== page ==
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What questions are off-limits on job applications in California?

At a time when it is easy to find personal information about most people online, it might seem like any question is fair game for a job application. However, while many aspects of job applications are left to the discretion of employers, there are also things California law prevents employers from asking applicants about.

To comply with the California Fair Employment and Housing Act - and avoid any claims of discrimination during the hiring process - employers should be cautious when asking any question of job applicants that relates to their membership in a protected class such as race, age, sex, gender, disability and many others.

Rule of thumb: Each application question should be related to a person's ability to perform the job.

It is a good idea to review your job applications to ensure that everything you are asking applicants will actually help you determine whether that person is qualified to perform the job. The Department of Fair Employment and Housing recommends that employers only ask applicants about things that are essential to their qualifications to do the job, with or without reasonable accommodations.

For example, you should never ask applicants to state their race, as this is never an essential qualification to perform a job. For other protected characteristics, there may be legitimate reasons for asking for certain information, but you should take care to not ask for more information than is necessary. Here are several examples:

  • Age: You may ask applicants whether they are at least 18 years old (or the legal age for performing the work in question), but you should generally avoid asking applicants for their exact age, unless it is essential for the job in question.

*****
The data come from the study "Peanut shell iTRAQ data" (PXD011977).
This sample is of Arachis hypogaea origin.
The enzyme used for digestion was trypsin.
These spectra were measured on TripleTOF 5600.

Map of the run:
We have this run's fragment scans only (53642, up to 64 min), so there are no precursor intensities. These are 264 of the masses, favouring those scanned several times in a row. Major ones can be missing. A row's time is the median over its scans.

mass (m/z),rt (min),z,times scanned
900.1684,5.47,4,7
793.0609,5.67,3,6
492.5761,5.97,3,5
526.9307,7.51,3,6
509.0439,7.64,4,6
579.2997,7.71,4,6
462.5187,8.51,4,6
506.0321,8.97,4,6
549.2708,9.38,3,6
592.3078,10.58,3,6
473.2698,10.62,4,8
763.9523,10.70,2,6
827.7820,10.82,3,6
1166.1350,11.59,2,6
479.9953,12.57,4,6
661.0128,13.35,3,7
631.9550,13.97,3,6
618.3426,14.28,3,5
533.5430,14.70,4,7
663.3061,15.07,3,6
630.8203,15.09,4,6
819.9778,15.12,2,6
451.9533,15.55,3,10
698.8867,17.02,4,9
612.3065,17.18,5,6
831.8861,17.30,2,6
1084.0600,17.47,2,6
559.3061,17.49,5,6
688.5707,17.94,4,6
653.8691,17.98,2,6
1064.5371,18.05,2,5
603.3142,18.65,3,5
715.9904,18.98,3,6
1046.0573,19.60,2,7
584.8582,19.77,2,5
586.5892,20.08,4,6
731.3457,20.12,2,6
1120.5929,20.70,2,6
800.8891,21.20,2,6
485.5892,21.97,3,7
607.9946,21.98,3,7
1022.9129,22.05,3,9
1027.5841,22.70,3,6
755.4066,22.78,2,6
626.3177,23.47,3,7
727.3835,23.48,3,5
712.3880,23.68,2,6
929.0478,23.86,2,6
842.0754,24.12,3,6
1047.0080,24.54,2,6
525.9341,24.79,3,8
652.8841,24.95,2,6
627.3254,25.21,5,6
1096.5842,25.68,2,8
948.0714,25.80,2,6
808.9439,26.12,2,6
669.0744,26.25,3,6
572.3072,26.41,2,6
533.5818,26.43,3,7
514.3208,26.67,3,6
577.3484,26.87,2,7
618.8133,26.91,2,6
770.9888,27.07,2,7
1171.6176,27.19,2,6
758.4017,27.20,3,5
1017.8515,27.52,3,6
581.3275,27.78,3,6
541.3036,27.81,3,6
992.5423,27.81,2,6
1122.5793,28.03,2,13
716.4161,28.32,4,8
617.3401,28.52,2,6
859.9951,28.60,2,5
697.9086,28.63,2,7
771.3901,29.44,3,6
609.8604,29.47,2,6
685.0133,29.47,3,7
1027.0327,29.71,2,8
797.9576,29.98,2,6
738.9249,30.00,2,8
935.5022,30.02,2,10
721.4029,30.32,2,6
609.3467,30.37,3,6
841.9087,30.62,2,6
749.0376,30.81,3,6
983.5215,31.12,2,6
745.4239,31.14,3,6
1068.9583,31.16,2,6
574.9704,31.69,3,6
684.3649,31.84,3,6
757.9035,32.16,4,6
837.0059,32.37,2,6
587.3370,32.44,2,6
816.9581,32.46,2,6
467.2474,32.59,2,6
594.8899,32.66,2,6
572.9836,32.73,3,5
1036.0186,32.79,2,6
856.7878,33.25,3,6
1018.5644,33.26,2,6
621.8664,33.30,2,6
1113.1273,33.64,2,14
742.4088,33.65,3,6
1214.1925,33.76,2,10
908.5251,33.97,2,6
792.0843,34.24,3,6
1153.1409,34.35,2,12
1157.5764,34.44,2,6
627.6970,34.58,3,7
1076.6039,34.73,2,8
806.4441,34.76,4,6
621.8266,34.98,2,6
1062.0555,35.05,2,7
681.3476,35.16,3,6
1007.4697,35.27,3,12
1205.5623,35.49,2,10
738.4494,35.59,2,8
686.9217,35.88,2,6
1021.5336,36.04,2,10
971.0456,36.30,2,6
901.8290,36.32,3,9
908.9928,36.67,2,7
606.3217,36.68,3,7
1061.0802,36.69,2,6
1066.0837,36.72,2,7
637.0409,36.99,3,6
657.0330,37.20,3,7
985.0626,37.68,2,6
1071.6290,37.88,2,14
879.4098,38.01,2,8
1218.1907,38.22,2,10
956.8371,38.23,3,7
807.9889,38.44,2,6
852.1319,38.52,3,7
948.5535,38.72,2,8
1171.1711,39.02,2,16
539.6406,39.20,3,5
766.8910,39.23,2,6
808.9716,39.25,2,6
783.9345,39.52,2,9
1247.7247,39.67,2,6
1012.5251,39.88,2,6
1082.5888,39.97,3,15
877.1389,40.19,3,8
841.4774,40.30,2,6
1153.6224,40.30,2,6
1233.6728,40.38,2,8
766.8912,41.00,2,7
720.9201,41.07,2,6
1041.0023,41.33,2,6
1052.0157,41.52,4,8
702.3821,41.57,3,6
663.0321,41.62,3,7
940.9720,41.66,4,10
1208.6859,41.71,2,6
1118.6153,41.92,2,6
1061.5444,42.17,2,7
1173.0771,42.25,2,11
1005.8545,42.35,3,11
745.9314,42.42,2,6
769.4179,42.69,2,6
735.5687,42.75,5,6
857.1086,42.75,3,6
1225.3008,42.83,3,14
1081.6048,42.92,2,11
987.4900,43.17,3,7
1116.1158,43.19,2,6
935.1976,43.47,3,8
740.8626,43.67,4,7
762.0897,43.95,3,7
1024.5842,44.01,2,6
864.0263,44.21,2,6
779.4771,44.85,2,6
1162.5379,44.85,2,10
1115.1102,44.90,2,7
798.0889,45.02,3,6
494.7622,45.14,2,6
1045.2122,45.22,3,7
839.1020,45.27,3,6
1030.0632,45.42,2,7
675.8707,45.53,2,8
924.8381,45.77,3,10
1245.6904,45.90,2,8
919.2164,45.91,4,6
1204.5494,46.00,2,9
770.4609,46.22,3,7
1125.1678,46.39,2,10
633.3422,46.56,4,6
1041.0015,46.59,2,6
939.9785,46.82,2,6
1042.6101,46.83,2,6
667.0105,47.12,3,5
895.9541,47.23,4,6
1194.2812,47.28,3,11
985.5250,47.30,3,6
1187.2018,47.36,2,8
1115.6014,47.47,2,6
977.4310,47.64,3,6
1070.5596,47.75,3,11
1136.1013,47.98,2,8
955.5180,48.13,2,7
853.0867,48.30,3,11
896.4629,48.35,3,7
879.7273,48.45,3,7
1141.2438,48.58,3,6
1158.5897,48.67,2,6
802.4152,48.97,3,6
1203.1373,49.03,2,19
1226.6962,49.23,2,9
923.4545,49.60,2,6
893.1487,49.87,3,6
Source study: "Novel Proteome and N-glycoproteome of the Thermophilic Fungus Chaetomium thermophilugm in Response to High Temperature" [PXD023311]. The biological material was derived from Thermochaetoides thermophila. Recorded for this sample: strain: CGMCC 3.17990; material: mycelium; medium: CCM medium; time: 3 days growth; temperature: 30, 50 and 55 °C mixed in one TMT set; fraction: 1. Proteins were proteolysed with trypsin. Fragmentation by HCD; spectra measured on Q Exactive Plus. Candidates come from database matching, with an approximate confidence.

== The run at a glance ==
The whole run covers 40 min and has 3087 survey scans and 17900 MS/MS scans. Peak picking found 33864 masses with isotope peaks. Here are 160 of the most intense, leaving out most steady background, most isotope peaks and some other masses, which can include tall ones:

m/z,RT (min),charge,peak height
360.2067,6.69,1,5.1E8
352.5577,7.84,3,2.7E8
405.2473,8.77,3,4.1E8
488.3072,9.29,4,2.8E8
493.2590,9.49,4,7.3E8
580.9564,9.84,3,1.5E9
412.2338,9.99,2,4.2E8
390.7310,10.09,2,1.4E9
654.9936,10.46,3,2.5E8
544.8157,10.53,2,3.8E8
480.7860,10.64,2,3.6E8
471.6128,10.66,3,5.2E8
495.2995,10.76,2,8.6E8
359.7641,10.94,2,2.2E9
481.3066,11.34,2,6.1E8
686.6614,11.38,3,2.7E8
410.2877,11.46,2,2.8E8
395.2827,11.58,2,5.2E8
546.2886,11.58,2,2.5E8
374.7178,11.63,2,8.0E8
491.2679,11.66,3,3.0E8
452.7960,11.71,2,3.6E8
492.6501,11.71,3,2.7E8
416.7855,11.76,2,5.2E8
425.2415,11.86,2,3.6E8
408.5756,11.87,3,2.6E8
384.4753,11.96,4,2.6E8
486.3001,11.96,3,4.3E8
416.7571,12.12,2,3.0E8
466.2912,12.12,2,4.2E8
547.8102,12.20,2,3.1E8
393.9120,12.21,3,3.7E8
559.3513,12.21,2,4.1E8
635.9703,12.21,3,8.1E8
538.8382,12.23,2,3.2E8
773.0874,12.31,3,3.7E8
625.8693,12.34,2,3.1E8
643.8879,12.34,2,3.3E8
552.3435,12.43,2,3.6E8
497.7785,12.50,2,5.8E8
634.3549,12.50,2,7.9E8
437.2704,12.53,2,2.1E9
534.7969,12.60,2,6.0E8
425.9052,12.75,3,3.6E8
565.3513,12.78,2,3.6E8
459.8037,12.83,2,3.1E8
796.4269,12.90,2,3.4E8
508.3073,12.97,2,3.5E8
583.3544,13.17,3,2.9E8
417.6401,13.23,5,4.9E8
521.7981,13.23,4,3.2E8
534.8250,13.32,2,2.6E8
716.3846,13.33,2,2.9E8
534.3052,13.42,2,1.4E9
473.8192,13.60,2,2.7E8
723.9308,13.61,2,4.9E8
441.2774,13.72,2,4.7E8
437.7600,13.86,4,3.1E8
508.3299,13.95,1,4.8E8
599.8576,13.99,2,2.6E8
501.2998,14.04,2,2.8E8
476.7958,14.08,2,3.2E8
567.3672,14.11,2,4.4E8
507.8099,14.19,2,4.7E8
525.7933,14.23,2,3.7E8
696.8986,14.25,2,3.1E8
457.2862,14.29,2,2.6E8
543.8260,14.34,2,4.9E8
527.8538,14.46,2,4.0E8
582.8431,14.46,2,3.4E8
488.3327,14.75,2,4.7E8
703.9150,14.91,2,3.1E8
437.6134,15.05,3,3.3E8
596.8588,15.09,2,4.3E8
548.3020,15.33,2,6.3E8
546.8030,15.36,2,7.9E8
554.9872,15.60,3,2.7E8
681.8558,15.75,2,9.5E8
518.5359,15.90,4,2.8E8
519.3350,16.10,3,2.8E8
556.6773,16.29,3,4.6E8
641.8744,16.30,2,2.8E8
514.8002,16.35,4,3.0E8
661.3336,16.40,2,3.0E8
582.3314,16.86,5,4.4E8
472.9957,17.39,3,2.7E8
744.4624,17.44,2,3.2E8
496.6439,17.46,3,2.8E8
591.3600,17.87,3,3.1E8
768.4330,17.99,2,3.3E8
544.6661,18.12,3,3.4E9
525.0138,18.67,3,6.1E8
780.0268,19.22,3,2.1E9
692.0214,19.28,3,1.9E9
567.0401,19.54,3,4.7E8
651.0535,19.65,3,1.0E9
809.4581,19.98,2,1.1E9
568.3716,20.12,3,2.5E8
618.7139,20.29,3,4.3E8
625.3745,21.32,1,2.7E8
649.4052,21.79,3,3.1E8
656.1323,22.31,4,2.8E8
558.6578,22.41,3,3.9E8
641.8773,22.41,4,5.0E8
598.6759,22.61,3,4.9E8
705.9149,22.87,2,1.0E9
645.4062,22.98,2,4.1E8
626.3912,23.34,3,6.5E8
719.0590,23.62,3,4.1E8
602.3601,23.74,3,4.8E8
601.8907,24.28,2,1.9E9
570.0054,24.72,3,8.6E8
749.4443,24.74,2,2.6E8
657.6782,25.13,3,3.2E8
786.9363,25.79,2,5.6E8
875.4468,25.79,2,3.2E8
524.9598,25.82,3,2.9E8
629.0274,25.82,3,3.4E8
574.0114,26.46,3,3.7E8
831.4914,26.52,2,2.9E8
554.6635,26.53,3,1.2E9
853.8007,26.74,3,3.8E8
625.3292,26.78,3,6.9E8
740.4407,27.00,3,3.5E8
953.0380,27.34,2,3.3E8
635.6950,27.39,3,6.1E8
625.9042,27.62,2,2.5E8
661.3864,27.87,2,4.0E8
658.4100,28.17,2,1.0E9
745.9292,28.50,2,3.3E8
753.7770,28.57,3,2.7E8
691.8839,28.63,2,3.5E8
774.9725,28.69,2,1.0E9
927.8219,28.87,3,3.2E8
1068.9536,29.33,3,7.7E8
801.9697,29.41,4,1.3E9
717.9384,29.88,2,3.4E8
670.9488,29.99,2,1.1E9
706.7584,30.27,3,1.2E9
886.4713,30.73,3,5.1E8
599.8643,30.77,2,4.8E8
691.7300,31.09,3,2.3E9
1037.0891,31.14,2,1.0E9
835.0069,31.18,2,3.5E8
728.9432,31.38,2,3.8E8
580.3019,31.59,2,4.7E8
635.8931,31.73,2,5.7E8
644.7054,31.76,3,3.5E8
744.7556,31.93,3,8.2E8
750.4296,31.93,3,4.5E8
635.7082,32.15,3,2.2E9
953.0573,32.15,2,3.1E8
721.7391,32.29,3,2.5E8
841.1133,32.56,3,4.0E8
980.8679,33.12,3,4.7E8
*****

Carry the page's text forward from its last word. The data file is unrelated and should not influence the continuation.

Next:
• Disability: You may ask applicants whether they would be able to perform the essential functions of the job without or without accommodation, but you should not ask applicants general questions about their physical or mental health.
  • Name: You may ask applicants for any other names they have used in the past to verify their work history, but you should avoid asking for an applicant's "maiden" name, as this could be viewed as asking someone to indicate their marital status.
  • National origin: If foreign language ability is a qualification for the job, you may certainly ask employees about language ability, but you may not ask applicants about their ancestry or nationality. For example, you can ask if someone is fluent in Spanish, but not how they acquired this fluency.
  • Sex, gender and gender identity: Unless a person's biological sex is a bona fide occupational qualification for a job - for example, a job for a female model or female actor - you should avoid asking applicants any questions regarding their sex, gender or gender identity.

Beginning January 1, new laws will also prevent California employers from asking applicants questions relating to salary history and criminal history. We'll discuss these new restrictions in upcoming blog posts.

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